Exploitation of email and realname CGI Parameters

As noted in the preceding section,  clever  manipulation  of  the
recipient  CGI  parameter when invoking FormMail 1.9 can allow an
attacker to bypass the recipient address checks  imposed  by  the
installer's  definition  of  the  @recipients  array, at least in
cases where the installer has failed to define elements  of  this
array  to  complete  e-mail addresses (i.e. when one or more ele-
ments of the array is just a domain name) and  when  and  if  the
installer  has  failed to left-anchor (with `^') each full e-mail
address within the @recipients array definition.  Even  in  cases
where  all  elements  of  the  @recipients  array are full e-mail
addresses and where these are all left-anchored, an attacker  may
perhaps  still  be  able  to  bypass FormMail's recipient address
checks by exploiting various  weaknesses  in  FormMail's  regular
expression matching code, as we will show in the next section.

Clever  bypassing  of  the  checks applied to the comma-separated
substrings of the recipient CGI parameter may however not even be
necessary  so  long as the attacker is willing to supply cleverly
constructed values for the email and/or realname CGI  parameters,
and  so  long as the attacker is willing to allow one copy of his
e-mail message to go to some ``permitted'' recipient address,  in
addition to some other attacker-specified list of addresses.

The  email  and  realname  CGI  parameters  may undergo even less
scrutiny  by  FormMail   than   the   comma-separated   recipient
substrings.   In  fact  the email and realname CGI parameters may
undergo no validation whatsoever.  (The realname  parameter  most
certainly  does  not  undergo  any  validation  whatsoever within
FormMail, and the email parameter will not undergo any validation
as  long  as  it is not listed as a required field in the list of
required form fields that is itself initialized from the  client-
supplied  value  of yet another hidden form field.  Given that an
attacker, either a determined one or a hurried and careless  one,
will  most  probably  set  the  value of the required hidden form
field to null or no value, we will just simplify the remainder of
our presentation by assuming, from here forward, that neither the
email CGI parameter nor the realname CGI  parameter  undergo  any

One  critical  additional  point to note here is that neither the
email CGI parameter value nor the realname  CGI  parameter  value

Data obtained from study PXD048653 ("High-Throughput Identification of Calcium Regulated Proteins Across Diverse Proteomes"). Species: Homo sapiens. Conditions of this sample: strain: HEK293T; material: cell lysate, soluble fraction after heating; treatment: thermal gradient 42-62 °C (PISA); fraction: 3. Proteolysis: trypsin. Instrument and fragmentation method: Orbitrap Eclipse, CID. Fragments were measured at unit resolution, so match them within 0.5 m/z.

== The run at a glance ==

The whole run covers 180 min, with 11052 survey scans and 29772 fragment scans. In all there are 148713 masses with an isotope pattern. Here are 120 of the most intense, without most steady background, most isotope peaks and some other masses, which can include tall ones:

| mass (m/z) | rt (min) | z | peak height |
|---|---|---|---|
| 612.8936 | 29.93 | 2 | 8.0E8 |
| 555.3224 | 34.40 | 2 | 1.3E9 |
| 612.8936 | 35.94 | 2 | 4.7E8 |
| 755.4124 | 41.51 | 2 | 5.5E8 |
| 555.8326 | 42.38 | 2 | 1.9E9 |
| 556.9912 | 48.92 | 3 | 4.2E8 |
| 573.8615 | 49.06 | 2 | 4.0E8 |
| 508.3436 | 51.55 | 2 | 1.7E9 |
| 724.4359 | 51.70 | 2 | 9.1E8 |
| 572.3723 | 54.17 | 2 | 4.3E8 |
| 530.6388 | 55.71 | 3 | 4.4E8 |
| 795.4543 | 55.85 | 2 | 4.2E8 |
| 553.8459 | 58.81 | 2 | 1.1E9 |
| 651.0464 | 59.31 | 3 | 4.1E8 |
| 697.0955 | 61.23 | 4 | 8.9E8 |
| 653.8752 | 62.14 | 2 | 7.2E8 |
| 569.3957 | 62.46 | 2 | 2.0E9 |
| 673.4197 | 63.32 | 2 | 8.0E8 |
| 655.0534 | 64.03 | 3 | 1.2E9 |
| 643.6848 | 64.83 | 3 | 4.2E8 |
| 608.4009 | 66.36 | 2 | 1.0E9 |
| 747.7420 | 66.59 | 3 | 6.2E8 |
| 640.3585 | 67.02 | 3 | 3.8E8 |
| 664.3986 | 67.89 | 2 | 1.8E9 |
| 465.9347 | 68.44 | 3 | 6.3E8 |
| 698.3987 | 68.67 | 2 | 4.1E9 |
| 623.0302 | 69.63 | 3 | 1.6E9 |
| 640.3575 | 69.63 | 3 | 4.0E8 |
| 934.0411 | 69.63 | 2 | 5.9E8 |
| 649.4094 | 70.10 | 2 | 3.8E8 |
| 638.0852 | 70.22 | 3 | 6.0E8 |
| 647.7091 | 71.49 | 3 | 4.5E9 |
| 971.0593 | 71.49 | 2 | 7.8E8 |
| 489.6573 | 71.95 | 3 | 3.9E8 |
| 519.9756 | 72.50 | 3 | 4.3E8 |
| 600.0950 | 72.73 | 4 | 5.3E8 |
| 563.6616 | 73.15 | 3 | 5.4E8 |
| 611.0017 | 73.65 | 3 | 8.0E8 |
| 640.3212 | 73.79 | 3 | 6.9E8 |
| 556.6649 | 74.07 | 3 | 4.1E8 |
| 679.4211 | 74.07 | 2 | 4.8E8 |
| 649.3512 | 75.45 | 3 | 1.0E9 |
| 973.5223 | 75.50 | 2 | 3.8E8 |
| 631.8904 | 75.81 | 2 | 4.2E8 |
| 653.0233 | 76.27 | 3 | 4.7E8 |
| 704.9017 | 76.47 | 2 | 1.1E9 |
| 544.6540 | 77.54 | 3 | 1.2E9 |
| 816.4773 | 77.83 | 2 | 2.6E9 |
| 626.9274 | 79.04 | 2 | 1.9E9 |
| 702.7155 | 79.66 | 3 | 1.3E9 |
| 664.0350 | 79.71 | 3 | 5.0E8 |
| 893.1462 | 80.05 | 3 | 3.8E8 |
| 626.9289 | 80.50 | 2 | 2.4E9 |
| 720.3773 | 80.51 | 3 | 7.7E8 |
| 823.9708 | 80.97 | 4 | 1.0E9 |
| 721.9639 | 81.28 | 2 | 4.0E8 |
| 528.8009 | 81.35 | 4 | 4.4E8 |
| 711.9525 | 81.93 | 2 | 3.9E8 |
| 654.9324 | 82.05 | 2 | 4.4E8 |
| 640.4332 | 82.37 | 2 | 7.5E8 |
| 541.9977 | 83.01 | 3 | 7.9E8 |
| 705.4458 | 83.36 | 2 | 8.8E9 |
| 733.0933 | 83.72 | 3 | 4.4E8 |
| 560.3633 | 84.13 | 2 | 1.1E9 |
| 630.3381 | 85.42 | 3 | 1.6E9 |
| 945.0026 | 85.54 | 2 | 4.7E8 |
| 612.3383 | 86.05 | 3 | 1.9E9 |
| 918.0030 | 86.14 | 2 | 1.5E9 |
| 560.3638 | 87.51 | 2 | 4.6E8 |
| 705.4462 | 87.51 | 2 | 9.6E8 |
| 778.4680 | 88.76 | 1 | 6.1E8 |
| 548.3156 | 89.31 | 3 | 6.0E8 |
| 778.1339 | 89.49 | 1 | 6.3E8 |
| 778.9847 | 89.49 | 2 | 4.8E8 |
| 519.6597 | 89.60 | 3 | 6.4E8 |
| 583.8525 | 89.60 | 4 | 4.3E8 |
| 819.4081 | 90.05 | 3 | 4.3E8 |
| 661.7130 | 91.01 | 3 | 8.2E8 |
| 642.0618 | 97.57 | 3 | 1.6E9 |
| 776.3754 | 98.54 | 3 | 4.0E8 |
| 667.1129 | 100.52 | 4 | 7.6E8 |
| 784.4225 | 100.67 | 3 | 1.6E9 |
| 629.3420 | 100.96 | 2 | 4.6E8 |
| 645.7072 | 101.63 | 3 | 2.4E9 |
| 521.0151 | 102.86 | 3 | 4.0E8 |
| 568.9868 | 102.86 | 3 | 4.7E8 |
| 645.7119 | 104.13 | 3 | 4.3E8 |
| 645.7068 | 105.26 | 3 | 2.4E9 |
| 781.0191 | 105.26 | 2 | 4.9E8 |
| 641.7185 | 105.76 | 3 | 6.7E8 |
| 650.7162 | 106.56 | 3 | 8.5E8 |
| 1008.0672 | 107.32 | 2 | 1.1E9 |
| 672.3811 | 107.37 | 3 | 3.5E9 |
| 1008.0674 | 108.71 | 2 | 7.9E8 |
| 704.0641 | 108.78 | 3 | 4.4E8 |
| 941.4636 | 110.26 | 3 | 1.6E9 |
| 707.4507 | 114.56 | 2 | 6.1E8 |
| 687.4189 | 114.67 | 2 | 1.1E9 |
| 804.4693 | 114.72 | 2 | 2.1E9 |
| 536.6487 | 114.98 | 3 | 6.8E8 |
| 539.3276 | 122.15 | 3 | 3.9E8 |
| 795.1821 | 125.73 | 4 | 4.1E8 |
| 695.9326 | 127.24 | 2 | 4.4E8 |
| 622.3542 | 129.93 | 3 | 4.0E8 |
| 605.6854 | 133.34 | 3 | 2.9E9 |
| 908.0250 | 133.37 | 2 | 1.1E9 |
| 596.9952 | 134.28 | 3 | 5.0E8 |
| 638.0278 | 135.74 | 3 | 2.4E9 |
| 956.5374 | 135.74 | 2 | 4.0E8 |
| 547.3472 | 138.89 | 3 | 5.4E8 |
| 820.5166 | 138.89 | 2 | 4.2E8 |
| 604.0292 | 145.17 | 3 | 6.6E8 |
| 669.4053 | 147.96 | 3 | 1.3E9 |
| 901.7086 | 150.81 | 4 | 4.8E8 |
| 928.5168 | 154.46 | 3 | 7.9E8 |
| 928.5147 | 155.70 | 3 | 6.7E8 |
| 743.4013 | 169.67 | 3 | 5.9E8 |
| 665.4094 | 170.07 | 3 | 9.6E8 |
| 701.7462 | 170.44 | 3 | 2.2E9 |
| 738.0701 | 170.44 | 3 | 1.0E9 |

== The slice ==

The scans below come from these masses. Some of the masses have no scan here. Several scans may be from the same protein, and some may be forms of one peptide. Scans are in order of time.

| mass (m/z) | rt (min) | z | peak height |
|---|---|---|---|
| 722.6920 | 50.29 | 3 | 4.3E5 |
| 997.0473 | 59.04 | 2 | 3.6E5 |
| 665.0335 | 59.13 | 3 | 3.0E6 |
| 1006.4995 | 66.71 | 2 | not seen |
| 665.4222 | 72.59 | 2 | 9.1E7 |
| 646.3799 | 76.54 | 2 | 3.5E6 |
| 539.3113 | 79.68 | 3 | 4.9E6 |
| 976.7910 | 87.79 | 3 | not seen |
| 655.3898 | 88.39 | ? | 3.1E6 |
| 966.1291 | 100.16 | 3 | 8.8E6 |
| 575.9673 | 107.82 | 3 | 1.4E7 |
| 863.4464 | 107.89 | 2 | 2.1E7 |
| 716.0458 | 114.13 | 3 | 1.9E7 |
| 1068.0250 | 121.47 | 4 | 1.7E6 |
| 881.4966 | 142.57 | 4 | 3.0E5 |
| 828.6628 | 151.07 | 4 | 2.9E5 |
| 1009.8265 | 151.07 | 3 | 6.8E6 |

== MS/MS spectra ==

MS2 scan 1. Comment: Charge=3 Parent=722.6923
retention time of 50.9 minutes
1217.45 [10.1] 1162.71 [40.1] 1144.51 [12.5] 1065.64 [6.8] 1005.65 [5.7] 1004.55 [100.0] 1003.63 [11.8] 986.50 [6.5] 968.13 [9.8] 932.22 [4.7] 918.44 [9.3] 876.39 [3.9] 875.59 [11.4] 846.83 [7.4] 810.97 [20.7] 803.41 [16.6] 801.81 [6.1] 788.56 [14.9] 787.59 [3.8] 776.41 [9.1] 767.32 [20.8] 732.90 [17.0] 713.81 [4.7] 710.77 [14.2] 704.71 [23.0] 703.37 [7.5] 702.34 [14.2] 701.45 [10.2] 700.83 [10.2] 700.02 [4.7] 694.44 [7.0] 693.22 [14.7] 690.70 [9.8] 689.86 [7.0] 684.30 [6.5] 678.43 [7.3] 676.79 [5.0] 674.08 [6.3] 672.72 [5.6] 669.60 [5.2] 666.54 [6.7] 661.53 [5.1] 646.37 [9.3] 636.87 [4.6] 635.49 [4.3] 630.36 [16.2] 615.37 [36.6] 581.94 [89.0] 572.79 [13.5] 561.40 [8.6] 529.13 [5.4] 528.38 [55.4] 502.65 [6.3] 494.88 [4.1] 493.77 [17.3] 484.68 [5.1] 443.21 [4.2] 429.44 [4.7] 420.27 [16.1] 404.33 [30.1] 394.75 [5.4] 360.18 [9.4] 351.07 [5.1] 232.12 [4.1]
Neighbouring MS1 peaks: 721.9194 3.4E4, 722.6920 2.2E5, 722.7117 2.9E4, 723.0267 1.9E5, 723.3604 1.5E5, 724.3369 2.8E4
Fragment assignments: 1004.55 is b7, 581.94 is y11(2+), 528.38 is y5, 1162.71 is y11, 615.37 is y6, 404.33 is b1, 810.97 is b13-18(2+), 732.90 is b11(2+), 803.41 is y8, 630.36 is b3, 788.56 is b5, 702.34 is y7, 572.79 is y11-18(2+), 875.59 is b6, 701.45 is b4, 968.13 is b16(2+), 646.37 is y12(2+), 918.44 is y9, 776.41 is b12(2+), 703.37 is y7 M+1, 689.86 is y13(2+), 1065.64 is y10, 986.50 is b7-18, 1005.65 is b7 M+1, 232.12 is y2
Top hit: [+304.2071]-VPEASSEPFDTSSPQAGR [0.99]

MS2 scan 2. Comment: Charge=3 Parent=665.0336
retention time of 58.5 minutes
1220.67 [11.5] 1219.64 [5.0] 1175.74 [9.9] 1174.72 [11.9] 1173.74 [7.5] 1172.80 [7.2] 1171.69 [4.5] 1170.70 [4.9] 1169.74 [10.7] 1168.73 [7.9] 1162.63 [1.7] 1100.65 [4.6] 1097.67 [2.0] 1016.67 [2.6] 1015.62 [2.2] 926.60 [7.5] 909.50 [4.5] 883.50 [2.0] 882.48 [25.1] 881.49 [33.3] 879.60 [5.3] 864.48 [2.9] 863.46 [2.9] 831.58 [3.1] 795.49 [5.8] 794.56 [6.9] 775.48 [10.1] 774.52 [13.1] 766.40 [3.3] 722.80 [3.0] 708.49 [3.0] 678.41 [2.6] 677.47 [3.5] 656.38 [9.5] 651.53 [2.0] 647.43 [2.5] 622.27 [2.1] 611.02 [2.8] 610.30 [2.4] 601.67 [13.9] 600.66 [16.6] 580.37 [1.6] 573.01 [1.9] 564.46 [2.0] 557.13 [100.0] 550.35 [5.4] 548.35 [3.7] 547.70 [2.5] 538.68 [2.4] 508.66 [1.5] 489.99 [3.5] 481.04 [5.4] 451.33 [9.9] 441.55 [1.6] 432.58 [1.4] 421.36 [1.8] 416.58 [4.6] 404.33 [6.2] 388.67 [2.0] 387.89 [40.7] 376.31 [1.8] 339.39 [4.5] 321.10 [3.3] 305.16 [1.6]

are in any way ``cleaned up'' by FormMail before they are printed
to the local mail server.   Specifically,  the  values  of  these
variable  do not have carriage returns or newlines removed before
they are given to the mail server.

Once they have been supplied by the HTTP client, both  the  email
and realname CGI parameter values are printed, verbatim and with-
out filtering, to the local mail server via  the  following  Perl

     print MAIL "From: $Config{'email'} ($Config{'realname'})\n";

One's first thought upon seeing this statement is that  the  lack
of  filtering or validation applied to the email and realname CGI
parameters cannot possibly be harmful, given the  benign  context
(i.e.  a  From:  header)  within  which these values will appear.
That thought would be misleading however, because of the lack  of
newline removal for these parameter values.

Because an attacker can embed newlines in either or both of these
CGI variable values, he can also effectively change  the  context
in  which  the  remaining  (rightward) characters of either value
appear to the local mail server.  Specifically, an attacker could
set the value of the email parameter to some string such as:

     IGNORED\nCc: user@somewhere.tld,...

where  \n  represents  a  newline  character.  This rather simple
trick provides the attacker with access to a self-generated  Cc:,
Bcc:,  or  (secondary)  To:  header context which, once achieved,
provides the attacker with an avenue to  direct  the  local  mail
server  to  send the attached message to some arbitrary set of e-
mail addresses, in addition to whatever  address  may  have  been
specified  (via the recipient CGI parameter) for inclusion in the
earlier To: header.

As should be apparent from the Perl print statement shown  above,
this  same  context  shift (achievable via embedded newlines) may
also and equally be exploited via clever construction of a  suit-
able  attacker-supplied value for the realname CGI parameter.  In
this case however, the attacker would need to take care  to  also
escape  from  the  confines  of  the  paired parentheses that the
script will supply to enclose the realname value.  Given that the
realname  parameter  value  will  appear in the mail headers sur-
rounded by a pair of open and close parenthesis, the  ``smuggling
in''  of  additional  recipient  addresses  via  the realname CGI
parameter requires the attacker to  include  some  strategically-
placed  parenthesis of his own in the value he passes to the vic-
tim web server for the  realname  parameter.   For  example,  the

     IGNORED)\nCc: user@somewhere.tld\nX-Ignore: (

could  be  supplied  by an attacker as the realname CGI parameter
value, thus  closing  the  already-opened  SMTP  header  comment,
escaping  to,  and  creating  a  new  (Cc:) e-mail header context
(which is then filled with  victim  e-mail  addresses),  escaping
again to another new e-mail header context, and then finally sup-
plying a open parenthesis to match the closing one that  will  be
supplied by the Perl print statement within FormMail.

Last  but  by  no means least, it should be noted that vulnerable
FormMail installations may be less than ideal as a  vehicles  for
distributing  e-mail  messages,  either unsolicited or otherwise,
due to FormMail's rather inconvenient (for the spammers) habit of
appending  its  own  unique legend just ahead of the body text of
any  given  mail  message  that  it  forwards.   FormMail  always
prepends  a  set  of body text lines having the following general
form to each e-mail message it passes to the local mail server: